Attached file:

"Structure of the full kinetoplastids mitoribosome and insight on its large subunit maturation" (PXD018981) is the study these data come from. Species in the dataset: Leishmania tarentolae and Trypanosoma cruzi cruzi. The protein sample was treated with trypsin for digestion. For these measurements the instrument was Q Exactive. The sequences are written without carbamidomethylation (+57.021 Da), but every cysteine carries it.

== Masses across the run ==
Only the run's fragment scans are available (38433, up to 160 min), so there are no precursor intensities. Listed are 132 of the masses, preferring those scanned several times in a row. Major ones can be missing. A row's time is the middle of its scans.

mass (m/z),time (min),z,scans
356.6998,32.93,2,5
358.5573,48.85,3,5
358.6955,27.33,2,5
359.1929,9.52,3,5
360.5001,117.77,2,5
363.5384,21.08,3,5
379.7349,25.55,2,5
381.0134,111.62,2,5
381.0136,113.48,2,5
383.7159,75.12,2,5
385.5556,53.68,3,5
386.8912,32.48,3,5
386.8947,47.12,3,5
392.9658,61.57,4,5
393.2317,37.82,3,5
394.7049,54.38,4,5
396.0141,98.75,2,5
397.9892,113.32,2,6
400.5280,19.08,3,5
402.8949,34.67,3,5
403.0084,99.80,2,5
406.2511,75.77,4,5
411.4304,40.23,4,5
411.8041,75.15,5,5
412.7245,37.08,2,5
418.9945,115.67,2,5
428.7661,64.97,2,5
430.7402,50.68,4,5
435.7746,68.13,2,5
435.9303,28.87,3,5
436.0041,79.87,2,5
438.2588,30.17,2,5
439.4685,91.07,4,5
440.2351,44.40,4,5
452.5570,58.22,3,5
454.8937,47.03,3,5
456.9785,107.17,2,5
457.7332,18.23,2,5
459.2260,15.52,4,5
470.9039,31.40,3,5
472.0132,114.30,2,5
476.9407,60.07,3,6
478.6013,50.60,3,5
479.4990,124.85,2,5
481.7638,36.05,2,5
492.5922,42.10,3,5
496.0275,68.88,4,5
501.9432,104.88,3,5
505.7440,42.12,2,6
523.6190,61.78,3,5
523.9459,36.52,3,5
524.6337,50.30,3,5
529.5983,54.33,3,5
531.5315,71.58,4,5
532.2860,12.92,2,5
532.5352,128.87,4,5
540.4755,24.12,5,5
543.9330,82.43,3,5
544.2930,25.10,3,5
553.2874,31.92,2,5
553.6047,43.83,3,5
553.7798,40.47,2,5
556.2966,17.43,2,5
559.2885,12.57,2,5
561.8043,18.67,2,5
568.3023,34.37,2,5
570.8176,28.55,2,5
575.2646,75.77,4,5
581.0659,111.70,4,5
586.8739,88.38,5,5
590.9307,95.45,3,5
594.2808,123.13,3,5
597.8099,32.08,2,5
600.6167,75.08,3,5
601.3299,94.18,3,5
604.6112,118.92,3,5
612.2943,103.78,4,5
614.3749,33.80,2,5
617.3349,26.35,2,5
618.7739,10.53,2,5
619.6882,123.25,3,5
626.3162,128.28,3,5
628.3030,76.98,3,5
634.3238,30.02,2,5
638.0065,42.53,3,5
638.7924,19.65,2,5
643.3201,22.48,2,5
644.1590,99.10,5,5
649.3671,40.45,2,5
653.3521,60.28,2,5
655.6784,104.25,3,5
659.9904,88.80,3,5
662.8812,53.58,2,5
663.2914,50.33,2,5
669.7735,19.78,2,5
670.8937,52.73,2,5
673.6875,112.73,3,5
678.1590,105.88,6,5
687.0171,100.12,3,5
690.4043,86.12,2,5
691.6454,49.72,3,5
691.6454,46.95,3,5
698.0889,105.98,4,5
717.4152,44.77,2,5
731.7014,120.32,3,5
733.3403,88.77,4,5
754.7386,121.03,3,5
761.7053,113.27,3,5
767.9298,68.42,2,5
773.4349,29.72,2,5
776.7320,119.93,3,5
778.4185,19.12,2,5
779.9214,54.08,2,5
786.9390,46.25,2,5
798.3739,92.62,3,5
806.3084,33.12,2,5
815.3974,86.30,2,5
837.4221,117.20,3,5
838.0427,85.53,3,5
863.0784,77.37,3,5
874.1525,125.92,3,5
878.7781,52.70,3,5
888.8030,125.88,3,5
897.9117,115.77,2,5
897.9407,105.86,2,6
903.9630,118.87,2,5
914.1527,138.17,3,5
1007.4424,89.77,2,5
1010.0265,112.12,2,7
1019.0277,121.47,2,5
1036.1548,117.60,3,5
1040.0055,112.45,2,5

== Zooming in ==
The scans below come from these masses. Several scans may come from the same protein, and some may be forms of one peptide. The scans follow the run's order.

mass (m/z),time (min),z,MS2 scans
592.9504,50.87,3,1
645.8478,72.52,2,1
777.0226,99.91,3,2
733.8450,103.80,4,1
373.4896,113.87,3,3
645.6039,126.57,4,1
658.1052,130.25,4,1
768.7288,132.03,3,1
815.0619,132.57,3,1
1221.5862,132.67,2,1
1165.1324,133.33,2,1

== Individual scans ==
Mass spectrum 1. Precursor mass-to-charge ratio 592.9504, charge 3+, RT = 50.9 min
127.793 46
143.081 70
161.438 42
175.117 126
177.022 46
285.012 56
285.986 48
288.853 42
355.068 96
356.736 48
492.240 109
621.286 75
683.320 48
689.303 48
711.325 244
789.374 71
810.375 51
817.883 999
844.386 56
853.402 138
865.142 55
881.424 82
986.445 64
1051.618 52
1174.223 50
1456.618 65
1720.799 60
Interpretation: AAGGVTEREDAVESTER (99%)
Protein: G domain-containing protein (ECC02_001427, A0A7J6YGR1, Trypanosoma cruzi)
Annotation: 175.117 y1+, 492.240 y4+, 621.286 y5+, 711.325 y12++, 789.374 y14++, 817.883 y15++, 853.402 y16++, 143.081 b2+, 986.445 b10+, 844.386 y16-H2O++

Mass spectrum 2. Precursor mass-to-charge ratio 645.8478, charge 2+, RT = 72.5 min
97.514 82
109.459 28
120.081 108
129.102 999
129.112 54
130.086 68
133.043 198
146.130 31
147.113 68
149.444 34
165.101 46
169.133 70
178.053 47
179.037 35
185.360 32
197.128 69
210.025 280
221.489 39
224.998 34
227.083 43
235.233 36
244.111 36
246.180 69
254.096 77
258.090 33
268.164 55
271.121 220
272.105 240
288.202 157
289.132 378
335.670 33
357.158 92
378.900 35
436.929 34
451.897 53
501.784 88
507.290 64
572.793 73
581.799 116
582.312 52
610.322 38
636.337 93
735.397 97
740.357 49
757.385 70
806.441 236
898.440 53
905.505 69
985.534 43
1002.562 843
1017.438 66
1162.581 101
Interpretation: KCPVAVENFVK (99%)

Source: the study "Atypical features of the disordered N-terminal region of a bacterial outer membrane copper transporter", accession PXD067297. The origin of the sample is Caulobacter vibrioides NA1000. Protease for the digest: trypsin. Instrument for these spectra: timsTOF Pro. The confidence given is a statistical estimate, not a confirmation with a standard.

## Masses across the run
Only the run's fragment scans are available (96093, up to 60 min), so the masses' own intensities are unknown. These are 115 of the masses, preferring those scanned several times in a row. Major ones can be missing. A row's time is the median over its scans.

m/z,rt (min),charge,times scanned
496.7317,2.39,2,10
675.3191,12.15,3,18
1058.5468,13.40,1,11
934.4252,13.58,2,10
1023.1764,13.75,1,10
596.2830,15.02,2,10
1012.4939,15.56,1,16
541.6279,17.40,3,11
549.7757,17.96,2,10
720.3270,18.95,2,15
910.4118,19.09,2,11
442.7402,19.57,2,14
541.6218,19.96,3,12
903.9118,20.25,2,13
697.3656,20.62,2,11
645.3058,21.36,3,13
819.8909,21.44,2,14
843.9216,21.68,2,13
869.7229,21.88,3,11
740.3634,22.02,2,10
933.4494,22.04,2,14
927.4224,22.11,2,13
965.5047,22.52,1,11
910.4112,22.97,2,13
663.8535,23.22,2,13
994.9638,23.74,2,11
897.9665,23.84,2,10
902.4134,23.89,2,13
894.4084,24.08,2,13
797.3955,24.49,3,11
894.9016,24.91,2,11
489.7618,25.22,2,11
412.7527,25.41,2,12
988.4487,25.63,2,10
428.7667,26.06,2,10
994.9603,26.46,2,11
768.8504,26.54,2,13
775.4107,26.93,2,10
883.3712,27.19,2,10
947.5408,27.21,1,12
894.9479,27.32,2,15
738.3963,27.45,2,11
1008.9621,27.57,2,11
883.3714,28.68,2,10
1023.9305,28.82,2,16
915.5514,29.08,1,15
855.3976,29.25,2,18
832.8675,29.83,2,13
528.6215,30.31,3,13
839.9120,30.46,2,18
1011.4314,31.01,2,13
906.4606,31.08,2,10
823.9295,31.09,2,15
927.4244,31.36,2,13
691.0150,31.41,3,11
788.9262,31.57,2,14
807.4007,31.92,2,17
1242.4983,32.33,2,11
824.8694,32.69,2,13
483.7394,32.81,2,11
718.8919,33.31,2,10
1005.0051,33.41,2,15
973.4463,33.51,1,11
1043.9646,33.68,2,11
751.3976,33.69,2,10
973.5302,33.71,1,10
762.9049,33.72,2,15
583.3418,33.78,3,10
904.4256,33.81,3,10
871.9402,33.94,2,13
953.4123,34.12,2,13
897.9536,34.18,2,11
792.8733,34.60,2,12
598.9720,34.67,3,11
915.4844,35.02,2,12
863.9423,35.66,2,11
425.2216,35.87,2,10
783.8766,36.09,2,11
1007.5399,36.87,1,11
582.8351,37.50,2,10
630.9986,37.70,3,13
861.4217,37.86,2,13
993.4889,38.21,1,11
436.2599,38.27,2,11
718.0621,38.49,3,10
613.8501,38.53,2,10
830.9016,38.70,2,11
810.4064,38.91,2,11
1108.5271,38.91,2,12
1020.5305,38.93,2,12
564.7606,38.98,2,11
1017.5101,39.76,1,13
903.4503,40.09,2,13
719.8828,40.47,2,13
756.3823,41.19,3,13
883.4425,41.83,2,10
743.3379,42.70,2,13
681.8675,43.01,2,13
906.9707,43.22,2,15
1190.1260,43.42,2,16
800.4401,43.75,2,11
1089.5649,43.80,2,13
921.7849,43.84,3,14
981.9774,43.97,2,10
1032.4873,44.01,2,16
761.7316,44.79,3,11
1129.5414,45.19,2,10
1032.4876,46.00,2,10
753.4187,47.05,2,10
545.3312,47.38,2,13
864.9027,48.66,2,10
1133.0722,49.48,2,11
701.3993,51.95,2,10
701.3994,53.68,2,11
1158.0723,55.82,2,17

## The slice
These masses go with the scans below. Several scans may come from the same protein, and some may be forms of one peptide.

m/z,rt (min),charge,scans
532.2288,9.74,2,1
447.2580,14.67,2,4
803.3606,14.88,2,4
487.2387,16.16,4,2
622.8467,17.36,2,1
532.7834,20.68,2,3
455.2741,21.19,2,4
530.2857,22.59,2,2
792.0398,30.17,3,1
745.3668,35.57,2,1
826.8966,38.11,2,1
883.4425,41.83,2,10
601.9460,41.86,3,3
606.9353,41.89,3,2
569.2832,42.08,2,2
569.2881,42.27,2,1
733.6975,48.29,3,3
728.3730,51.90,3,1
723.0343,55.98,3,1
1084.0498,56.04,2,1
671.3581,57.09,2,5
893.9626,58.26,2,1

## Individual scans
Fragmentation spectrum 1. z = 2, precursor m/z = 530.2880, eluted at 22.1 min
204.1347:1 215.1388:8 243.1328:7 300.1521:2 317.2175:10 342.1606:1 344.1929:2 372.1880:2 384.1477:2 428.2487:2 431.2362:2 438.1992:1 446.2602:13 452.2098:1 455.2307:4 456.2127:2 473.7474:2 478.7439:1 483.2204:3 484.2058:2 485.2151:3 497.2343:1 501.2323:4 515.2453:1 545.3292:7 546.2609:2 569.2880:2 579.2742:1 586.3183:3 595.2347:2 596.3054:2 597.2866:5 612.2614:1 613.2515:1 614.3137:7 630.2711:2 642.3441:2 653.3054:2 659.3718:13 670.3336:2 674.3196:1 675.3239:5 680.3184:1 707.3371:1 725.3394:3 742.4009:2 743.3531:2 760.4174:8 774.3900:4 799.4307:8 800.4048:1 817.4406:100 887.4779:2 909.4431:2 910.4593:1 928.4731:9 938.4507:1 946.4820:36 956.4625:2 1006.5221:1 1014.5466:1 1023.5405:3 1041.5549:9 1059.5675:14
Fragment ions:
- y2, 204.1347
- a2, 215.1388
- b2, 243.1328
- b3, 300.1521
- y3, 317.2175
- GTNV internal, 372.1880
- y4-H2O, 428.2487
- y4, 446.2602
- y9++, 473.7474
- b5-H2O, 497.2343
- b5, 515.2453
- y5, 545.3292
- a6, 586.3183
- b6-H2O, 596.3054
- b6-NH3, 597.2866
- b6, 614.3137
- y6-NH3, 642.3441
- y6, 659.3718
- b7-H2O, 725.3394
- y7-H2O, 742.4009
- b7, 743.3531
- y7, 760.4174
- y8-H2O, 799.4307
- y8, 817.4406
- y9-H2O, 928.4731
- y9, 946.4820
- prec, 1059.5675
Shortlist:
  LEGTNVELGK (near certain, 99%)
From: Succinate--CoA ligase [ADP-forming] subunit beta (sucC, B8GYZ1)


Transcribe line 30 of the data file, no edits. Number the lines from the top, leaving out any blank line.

418.9945,115.67,2,5